Thursday, Dec. 11, 2008 | 2 a.m.
The Culinary Union, emboldened by November election victories, is fighting on new ground and trying to punish its enemies.
Its immediate goal: block Las Vegas Mayor Oscar Goodman’s plan to build a new city hall — and dish out some payback to the federation of construction unions that supports Goodman’s efforts.
With the Democratic wave and the union’s role as the most important institution in the Democratic coalition, Culinary leaders are taking on a broader public policy agenda that addresses such concerns of its members as education, health care and — in the case of city hall — use of taxpayer dollars.
D. Taylor, Culinary secretary-treasurer, said as much:
“We are an organization that should not be pigeonholed around contract time. Our members’ children go to the schools here. They want public safety. They want good health care, if they themselves are laid off long enough. There is a general angst. The government should be talking about a safety net and caring for them and not building a quarter of a billion dollar Taj Mahal city hall.”
Taylor suggested the union was stepping up to fill a void of civic and community activism. “In this fiscally-distressed time, we need to worry about the citizens in a way that they expect government to worry about them,” he said.
The mayor and the Southern Nevada Building and Construction Trades Council say building a new city hall will provide jobs during a construction downturn and open up coveted land, triggering private development that would help revitalize downtown. The building trades are led by Steve Ross, a member of the city council and a strong supporter of the city hall project.
Steve Redlinger, a spokesman for the building trades, likened the city’s redevelopment plans to President-elect Barack Obama’s plans to invest heavily in public works. “We think these times call for investing in these types of public works projects, complete with good-paying jobs with benefits,” he said.
The Culinary disagrees and thinks it has the clout to stop the plan.
The union began the year with an embarrassing defeat. Although the union endorsed Obama, the majority of its members crossed over and supported his opponent New York Sen. Hillary Clinton.
Next, a few prominent Democrats took campaign contributions from Venetian owner Sheldon Adelson, one of the most prominent Republican fundraisers in the country, and sworn enemy to the Culinary.
The union has long protected its image as being the institution with more clout than anyone at the ballot box, and, thus, in the Legislature. That meant husbanding power and using it sparingly while avoiding defeat. Following the caucus defeat and the Adelson humiliation, many in the state’s political establishment whispered — prematurely, it seems — of Culinary’s decline.
But the union helped Democrat state Sen. Steven Horsford, who also heads up the Culinary Training Academy, take the upper chamber with two victories over Republican incumbents. Democratic operatives say they were instrumental. Plus, in Obama, they have a friend in the White House.
So now it’s time to settle some unfinished business. First up, the building trades, a federation of unions said to represent 20,000 workers.
This fight is merely the most public in an emerging feud.
“Mostly this is the growing divide between the Culinary and the construction trades,” said a lobbyist with ties to the Strip who asked to remain anonymous to discuss sensitive union business. “It’s been growing, and the chasm has grown wider and deeper than ever the last few months.”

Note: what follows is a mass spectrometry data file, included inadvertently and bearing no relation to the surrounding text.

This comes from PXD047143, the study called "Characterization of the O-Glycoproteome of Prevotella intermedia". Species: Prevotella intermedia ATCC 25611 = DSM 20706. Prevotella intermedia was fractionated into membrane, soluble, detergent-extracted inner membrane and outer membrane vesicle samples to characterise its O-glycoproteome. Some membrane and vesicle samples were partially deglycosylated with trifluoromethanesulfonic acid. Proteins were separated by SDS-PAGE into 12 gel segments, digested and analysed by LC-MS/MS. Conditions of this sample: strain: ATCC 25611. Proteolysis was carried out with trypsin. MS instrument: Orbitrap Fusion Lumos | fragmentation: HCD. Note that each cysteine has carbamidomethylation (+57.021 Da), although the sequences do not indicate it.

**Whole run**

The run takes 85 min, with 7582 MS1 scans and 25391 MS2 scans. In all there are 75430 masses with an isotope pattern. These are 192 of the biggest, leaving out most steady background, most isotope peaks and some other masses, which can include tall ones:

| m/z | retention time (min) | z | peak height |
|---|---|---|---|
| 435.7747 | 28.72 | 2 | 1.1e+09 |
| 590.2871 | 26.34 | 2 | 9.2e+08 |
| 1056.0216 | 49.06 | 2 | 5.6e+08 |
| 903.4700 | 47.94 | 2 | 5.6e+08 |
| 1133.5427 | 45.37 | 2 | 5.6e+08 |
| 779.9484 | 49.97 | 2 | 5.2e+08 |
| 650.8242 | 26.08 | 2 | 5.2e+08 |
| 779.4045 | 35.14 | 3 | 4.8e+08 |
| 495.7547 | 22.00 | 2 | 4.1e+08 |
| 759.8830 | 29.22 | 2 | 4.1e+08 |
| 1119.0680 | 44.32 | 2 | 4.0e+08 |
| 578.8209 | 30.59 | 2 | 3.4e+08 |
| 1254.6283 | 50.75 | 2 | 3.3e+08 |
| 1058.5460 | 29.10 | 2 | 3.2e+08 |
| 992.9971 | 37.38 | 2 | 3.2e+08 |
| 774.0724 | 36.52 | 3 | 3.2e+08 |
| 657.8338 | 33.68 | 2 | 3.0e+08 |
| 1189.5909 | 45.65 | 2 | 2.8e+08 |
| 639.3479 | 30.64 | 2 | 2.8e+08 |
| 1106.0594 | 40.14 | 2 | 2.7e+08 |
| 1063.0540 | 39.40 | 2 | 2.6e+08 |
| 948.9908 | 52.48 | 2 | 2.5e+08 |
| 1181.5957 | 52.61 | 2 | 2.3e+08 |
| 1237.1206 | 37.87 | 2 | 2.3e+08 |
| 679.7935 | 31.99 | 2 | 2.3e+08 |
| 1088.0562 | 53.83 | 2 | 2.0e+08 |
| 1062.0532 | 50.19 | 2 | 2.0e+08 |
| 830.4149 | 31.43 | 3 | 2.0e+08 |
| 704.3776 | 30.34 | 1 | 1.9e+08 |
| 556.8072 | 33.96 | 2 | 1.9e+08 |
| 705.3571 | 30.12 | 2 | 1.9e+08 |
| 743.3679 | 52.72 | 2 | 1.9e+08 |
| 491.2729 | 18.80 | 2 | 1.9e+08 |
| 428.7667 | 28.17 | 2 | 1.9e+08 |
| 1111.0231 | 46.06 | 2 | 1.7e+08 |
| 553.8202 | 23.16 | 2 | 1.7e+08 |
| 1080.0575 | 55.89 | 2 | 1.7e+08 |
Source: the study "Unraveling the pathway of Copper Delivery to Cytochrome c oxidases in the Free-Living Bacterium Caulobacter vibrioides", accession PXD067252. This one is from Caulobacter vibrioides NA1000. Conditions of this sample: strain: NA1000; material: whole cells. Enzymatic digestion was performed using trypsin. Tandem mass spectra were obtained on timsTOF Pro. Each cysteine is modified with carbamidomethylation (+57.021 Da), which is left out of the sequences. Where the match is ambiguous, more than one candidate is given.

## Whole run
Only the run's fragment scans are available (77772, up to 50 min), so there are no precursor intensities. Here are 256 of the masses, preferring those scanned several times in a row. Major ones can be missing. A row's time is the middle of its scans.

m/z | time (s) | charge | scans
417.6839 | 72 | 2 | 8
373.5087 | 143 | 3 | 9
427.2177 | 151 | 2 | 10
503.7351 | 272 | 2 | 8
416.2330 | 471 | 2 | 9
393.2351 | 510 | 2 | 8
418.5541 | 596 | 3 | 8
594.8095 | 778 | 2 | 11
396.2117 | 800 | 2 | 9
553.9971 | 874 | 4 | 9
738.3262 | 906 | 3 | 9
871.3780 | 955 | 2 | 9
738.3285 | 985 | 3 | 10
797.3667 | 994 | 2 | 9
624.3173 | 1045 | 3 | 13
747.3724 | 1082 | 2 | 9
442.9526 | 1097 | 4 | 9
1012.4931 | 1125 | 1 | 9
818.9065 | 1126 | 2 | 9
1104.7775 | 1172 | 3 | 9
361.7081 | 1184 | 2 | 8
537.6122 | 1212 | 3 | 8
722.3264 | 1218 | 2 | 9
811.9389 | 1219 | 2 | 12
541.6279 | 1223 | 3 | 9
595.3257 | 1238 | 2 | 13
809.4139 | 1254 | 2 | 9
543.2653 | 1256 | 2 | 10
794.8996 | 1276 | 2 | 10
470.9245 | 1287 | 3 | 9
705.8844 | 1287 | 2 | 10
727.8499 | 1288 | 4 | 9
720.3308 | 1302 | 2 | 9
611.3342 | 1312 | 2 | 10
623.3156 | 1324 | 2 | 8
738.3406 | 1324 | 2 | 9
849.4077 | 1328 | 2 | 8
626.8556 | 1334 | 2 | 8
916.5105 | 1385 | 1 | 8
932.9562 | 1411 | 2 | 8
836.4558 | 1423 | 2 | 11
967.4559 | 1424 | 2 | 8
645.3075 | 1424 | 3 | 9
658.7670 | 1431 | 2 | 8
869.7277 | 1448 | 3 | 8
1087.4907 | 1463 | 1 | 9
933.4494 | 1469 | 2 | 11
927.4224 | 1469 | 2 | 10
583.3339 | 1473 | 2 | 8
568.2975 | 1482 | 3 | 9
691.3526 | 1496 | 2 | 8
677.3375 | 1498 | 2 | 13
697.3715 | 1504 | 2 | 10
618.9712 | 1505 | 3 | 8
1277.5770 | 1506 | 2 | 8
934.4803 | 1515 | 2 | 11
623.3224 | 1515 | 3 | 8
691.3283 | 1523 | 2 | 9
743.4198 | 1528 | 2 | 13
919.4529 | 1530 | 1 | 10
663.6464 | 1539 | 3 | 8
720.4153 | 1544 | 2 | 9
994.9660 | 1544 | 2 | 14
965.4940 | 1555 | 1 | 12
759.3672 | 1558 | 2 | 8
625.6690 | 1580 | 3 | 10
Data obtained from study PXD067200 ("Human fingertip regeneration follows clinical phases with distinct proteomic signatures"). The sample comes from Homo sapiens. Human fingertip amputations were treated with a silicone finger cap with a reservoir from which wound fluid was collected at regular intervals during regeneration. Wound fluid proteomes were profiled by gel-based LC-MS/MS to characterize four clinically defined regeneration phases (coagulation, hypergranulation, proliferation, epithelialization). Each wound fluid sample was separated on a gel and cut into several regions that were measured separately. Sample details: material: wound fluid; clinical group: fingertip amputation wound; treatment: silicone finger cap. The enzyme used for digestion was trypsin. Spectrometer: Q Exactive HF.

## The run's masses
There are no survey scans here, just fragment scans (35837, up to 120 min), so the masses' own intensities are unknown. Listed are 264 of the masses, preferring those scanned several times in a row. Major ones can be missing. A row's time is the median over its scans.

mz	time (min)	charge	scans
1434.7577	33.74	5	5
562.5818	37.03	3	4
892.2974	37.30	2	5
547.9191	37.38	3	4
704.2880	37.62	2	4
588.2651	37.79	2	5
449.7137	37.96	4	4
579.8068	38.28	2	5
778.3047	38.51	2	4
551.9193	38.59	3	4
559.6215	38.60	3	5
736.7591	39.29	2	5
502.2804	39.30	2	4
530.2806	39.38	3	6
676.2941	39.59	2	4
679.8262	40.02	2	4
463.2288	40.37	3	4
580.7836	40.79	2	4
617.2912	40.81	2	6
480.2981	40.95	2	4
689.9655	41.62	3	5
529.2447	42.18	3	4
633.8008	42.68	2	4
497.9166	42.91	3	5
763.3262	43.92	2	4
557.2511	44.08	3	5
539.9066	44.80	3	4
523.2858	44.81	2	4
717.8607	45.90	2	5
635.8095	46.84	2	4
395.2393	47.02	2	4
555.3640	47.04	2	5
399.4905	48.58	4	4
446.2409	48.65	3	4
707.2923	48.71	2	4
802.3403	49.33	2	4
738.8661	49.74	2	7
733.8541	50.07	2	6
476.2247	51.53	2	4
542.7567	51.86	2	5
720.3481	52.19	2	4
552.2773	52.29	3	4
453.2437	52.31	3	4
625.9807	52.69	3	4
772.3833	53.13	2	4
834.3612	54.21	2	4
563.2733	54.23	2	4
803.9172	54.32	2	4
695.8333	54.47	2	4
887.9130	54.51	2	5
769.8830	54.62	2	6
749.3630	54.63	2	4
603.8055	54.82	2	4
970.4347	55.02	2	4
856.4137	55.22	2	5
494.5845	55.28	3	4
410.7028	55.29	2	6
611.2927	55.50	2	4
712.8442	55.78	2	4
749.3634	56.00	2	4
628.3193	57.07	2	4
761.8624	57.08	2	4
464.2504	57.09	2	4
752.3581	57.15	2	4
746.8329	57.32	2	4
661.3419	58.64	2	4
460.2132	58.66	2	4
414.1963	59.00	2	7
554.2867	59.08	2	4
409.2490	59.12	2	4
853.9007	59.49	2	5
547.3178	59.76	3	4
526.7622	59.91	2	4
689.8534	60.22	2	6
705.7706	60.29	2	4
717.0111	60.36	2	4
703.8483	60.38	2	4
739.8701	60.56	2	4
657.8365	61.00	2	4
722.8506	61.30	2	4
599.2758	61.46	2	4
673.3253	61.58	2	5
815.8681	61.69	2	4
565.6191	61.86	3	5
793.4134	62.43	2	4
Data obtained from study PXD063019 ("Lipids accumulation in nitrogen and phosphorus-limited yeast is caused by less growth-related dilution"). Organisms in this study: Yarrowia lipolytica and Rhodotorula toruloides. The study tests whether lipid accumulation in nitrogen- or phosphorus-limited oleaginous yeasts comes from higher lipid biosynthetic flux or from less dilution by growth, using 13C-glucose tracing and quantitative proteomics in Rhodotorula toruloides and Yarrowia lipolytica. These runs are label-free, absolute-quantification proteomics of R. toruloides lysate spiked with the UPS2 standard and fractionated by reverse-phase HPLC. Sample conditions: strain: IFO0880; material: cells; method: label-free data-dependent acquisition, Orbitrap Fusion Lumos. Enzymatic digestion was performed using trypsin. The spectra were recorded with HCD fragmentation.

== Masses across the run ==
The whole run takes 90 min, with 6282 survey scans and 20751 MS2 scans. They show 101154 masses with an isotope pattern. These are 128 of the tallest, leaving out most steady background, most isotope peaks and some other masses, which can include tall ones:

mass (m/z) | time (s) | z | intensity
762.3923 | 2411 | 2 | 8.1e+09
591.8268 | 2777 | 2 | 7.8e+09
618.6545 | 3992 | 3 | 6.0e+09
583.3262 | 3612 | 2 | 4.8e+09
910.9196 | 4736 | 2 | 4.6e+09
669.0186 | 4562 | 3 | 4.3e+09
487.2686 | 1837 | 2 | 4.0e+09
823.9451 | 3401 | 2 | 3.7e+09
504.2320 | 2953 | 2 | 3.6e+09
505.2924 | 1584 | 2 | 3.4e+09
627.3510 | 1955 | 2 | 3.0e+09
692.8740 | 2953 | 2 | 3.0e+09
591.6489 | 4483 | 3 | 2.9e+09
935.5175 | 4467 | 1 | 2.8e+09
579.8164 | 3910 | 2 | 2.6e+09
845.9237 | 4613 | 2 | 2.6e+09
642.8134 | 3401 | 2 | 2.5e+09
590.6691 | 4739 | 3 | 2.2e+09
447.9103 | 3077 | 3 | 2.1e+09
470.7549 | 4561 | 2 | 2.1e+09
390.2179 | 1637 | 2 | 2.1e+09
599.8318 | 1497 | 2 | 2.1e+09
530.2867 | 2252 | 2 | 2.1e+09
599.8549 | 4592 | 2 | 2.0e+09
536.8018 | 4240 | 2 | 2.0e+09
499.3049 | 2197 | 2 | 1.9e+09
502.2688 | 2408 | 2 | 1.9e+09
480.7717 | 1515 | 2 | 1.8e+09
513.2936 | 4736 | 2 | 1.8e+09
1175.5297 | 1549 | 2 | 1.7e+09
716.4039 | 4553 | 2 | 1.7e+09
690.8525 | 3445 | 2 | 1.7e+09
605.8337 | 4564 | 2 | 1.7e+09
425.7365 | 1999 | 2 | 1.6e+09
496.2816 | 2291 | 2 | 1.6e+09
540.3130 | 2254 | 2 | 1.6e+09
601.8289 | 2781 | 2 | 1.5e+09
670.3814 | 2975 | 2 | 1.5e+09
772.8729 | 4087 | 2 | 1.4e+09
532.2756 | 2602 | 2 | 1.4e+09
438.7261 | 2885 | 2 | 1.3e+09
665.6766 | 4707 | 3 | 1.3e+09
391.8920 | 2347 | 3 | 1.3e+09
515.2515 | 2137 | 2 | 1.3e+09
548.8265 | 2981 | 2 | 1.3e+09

The lobbyist said the Culinary believes it has backed the building trades, but has received nothing in return. He cited the trades’ decision to remain neutral when the teachers union sued the state Democratic Party to shut down Democratic presidential caucus sites on the Strip in January. That was seen as a direct attack on the Culinary, whose members were the ones using the sites to caucus in large numbers.
In its battles with Adelson and the nonunion Station Casinos, the building trades have declined to back the Culinary.
Now the Culinary has filed papers to ensure the city hall plan — pushed hard by Goodman and approved unanimously by the City Council — for the $250 million city hall must be approved by the voters.
Another initiative would cut down the city redevelopment arm, which the union claims is nothing more than a gift bag for developers that fails to give voters enough return for schools, parks, police or guarantees that new jobs be union.
Redlinger disputed any broader conflict with the Culinary.
“The reality is you’ve got a union and a group of unions that frankly represent different industries and different interests,” he said. “The Culinary has to stick up for their interests. We have to stick up for ours.”
He said the split with the Culinary was rare, and should not be read by management as a sign that labor can be split. “When push comes to shove we stick up for each other,” he said. “There are times, unfortunately, when our interests diverge, and this is one of those cases.”
In fact, he said, the trades hope to work with the Culinary in the upcoming legislative session.
Despite both sides claiming otherwise, there is little doubt of a widening rift. The Culinary this year withdrew from the political program of the AFL-CIO, which, without the casino workers union, is dominated by the building trades.
Taylor “decided he found a place where he could send a message to the trades, and he’s sending that message,” the lobbyist said.
The Culinary has money and organization, as well as a compelling message in a recession — that now is no time to build an expensive city hall while schools and other city services suffer.
By most accounts, the Culinary probably wouldn’t have taken on a fight with the building trades if it wasn’t fairly certain of victory.